dimensioning questions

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  • dimensioning questions

    I have a part that is intended to be measured in the free state, but during the machining process, so much material was removed from the base material, that the finished piece has some "bowing-in" of the side walls. These walls are now only .035" thick (+/-.005") and the distance across the long and short (inside) ends of the part have an extremely tight tolerance (.001"). There is at least .002" to .003" of bowing-in on both of the long walls. These walls will flex out when the mating interference-fit part is installed. Knowing that they are bowed-in and by how much, AND that it will flex into tolerance, do I reject the part based on its free-state measurements?
    Last edited by d.evans; 01-23-2007, 03:20 PM.
    ** "Well, ain't this place a geographical oddity. Two weeks from everywhere!"~ Ulysses Everett McGill **

  • #2
    So, there is no 'restraining' note on the drawing right? And no use of circle (F) right? And we know that all dims apply in freestate unless otherwise spec. right?
    Is this a rigid material?

    Honestly, I report it as is, and worst condition. But I would make a note on the report of the condition that you have pointed out. So someone else can 'see' what you 'see'.
    Does this help?
    Kev
    RFS Means Really Fussy Stuff

    When all you have is a hammer - everything looks like a nail....
    sigpic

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    • #3
      Oh, do you have a check fixture for the piece?
      Just checking. What does it look like on that?
      RFS Means Really Fussy Stuff

      When all you have is a hammer - everything looks like a nail....
      sigpic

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      • #4
        notes

        there are no restraining notes. There is no check fixture either. The only thing I have is the mating part. It will be a press/interference fit. If it gets installed to do a "fit-check", we could easily damage the parts and ruin the ones of which I sent a .pdf.
        The mating part will be braised into the ones I have to measure.
        I'm just trying to avoid producing a "non-conformance report" on a part that may not measure in-tol to the letter of the law, but is going to work in the real world.
        ** "Well, ain't this place a geographical oddity. Two weeks from everywhere!"~ Ulysses Everett McGill **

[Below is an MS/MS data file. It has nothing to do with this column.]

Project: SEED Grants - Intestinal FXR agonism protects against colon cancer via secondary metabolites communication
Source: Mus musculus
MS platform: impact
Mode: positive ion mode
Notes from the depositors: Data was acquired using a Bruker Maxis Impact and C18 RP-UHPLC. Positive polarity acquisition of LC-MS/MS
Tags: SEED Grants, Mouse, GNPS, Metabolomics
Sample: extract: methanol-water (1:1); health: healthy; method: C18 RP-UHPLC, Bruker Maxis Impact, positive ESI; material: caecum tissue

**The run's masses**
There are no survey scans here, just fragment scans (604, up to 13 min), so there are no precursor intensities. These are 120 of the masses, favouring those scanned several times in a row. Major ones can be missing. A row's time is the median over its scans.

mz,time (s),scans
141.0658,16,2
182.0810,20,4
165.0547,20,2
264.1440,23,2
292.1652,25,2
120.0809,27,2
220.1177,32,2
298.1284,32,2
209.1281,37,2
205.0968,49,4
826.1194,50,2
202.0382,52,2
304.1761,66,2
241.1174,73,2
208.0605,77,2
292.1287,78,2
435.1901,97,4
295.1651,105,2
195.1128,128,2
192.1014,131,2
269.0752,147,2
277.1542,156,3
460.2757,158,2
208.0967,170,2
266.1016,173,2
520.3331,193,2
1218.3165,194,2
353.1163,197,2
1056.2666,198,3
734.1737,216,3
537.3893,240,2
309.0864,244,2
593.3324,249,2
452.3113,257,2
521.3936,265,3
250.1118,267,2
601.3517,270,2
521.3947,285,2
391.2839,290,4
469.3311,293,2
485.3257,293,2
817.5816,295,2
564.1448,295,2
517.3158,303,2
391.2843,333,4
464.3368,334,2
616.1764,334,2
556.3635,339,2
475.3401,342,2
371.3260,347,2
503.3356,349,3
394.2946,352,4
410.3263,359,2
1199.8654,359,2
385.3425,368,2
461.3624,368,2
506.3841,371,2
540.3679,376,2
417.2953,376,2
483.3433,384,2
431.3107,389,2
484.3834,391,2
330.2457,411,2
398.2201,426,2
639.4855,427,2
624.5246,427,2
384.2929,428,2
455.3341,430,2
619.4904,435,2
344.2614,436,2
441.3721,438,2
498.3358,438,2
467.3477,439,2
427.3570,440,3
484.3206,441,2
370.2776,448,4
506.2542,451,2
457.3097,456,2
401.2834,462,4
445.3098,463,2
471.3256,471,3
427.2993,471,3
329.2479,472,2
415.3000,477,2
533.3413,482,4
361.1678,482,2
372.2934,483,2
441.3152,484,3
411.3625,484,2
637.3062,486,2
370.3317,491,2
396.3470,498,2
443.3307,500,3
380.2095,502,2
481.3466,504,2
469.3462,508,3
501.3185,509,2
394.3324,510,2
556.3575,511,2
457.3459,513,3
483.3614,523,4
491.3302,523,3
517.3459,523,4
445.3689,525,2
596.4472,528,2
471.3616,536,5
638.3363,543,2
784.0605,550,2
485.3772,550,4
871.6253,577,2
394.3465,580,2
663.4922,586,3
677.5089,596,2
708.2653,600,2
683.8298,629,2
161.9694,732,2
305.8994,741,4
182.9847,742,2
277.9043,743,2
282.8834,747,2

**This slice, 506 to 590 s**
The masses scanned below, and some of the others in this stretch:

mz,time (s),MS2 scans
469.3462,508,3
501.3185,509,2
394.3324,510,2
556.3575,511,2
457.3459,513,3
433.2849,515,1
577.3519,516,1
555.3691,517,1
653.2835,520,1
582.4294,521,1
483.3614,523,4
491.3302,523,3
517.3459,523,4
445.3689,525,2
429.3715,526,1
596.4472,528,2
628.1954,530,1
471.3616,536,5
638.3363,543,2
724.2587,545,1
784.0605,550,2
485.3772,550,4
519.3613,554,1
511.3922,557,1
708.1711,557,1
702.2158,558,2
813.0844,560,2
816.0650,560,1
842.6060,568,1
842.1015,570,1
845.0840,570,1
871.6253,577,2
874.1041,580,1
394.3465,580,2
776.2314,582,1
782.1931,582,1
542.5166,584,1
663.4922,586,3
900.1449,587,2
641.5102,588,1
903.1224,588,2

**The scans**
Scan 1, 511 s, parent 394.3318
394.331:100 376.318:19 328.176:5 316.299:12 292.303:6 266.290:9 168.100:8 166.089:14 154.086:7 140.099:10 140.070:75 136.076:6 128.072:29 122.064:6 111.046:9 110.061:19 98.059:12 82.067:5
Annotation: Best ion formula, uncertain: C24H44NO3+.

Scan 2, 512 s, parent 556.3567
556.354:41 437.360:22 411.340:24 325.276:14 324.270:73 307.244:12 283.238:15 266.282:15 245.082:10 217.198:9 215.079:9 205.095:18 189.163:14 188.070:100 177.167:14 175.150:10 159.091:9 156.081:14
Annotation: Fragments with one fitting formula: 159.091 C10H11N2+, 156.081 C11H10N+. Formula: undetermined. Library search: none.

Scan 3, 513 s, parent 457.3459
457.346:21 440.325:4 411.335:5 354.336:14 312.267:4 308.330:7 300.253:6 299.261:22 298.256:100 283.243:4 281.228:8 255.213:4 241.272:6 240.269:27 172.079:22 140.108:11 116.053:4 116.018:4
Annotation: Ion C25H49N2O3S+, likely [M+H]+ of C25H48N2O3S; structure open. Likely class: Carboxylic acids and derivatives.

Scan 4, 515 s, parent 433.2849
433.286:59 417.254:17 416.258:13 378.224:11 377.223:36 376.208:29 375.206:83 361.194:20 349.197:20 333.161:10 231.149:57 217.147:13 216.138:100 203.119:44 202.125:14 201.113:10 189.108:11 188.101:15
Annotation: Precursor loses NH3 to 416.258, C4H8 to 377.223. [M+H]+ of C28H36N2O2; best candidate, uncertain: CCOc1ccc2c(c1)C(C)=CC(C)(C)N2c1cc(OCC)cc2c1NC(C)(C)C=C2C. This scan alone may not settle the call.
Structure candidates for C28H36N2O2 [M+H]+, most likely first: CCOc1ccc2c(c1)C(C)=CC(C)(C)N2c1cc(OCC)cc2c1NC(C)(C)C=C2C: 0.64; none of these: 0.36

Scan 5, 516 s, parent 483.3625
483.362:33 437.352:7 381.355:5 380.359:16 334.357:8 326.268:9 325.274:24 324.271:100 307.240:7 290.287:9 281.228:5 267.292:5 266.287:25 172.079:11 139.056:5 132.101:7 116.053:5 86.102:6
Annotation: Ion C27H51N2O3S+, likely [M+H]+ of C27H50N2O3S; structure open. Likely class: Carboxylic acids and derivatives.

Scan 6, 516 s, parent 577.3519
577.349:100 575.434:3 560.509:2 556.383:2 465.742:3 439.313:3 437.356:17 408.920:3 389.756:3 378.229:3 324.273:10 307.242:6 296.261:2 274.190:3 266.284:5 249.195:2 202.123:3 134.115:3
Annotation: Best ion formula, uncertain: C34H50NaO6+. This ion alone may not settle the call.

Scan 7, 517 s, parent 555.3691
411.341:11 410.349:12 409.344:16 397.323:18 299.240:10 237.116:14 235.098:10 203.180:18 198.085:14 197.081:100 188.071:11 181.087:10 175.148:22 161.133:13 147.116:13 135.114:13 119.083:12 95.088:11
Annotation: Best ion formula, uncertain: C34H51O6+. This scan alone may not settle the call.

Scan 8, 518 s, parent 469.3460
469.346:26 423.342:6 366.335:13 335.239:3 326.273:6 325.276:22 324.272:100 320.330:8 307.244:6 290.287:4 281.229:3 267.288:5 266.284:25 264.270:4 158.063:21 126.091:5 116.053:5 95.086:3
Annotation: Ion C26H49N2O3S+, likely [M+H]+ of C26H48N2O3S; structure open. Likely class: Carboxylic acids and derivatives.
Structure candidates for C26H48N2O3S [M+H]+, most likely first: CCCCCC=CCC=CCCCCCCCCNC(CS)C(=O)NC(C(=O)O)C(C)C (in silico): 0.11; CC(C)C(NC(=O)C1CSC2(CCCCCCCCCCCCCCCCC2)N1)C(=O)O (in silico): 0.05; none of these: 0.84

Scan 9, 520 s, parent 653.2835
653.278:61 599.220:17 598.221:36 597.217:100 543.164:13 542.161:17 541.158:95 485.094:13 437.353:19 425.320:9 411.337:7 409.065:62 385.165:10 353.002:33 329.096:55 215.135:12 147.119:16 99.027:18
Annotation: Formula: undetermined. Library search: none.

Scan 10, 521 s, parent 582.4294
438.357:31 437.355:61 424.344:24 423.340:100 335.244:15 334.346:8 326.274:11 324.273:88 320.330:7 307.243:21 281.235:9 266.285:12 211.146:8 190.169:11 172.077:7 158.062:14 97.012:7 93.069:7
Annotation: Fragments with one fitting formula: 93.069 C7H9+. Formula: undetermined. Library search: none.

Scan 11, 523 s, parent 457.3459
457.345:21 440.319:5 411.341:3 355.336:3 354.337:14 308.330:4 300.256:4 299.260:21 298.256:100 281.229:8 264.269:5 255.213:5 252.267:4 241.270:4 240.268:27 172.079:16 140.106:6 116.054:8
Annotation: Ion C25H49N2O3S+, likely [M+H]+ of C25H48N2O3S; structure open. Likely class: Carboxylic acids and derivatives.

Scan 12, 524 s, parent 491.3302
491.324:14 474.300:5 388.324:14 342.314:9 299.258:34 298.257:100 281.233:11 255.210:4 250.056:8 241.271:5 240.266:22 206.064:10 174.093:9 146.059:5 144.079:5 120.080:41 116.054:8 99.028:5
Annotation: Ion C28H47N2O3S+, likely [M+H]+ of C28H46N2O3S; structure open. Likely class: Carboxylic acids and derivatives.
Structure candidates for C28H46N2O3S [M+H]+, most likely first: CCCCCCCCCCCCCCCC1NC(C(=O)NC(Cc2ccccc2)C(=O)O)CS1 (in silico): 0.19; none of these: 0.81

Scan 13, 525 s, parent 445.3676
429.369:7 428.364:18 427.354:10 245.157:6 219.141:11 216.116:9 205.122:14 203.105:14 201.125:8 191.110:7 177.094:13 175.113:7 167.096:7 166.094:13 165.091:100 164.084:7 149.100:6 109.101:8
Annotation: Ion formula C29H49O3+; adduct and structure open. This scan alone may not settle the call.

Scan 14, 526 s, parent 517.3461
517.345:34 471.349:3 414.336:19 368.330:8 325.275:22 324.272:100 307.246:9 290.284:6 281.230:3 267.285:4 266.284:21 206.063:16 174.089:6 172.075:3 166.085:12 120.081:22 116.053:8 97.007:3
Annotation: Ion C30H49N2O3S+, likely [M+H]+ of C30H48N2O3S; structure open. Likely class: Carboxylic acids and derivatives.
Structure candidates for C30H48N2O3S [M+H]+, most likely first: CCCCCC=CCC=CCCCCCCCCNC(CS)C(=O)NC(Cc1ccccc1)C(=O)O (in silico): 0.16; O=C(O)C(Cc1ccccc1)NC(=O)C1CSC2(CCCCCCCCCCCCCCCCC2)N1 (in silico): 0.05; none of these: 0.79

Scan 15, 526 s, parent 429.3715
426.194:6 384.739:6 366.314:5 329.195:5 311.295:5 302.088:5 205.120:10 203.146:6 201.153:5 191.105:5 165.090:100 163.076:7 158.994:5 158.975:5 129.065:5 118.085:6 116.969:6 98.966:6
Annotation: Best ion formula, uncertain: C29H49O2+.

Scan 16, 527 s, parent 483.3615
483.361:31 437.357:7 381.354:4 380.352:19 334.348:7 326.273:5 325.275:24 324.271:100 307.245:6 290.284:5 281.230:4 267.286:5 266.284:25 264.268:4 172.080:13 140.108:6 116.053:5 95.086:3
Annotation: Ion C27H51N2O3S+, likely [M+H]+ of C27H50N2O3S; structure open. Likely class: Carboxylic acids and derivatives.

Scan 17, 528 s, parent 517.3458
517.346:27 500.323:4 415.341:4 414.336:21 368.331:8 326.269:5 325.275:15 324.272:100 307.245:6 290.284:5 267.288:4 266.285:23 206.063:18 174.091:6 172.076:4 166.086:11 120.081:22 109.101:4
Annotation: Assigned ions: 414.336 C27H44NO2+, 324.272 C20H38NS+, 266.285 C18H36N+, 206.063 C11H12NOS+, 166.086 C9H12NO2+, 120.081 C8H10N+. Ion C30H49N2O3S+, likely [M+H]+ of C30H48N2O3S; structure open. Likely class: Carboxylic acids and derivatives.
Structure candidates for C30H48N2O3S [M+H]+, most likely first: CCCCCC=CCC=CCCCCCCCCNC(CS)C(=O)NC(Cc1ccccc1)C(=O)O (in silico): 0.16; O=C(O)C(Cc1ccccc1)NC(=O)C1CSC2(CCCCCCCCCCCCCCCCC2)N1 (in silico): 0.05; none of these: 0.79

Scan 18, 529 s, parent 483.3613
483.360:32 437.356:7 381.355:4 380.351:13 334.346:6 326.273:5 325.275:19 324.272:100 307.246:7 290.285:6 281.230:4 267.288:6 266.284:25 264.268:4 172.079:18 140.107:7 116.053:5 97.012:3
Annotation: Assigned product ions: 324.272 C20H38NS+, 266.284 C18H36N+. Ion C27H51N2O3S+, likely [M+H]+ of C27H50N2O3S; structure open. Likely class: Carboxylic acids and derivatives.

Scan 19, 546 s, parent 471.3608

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        • #5
          I'm with kbotta. The dimensions are what they are and just note your concerns....cover thy butt
          sigpic.....Its called golf because all the other 4 letter words were taken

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          • #6
            Having been told in the past that I am just an inspector, I would tell it like it is, make my observations and then let someone else (who gets paid to do it)make the decision! C.Y.A
            If I have offended anyone with this post, I'd like to take this opportunity to say BOLLOCKS
            Dry your eyes Princess and man up.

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            • #7
              I agree, no note about restrained, measure in free state. Not sure if you can, but I would take it to our Engineering department before getting too far. We are not a real big company (200 people), so it isn't too hard for me to do. If you're part of a huge place, might be better to just verify and report.
              When in doubt, post code. A second set of eyes might see something you missed.
              sigpic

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              • #8
                The part only has to be restrained if it calls it out.
                The part only has to be in the free state if it call it out.
                You can restrain it, if you understand how it will be mated.

                I would do a freestate. Report that
                I would do a it restrained, and Report that.
                Then let them decide how the would like you to procede.
                then give it a little help
                sigpicSummer Time. Gotta Love it!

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                • #9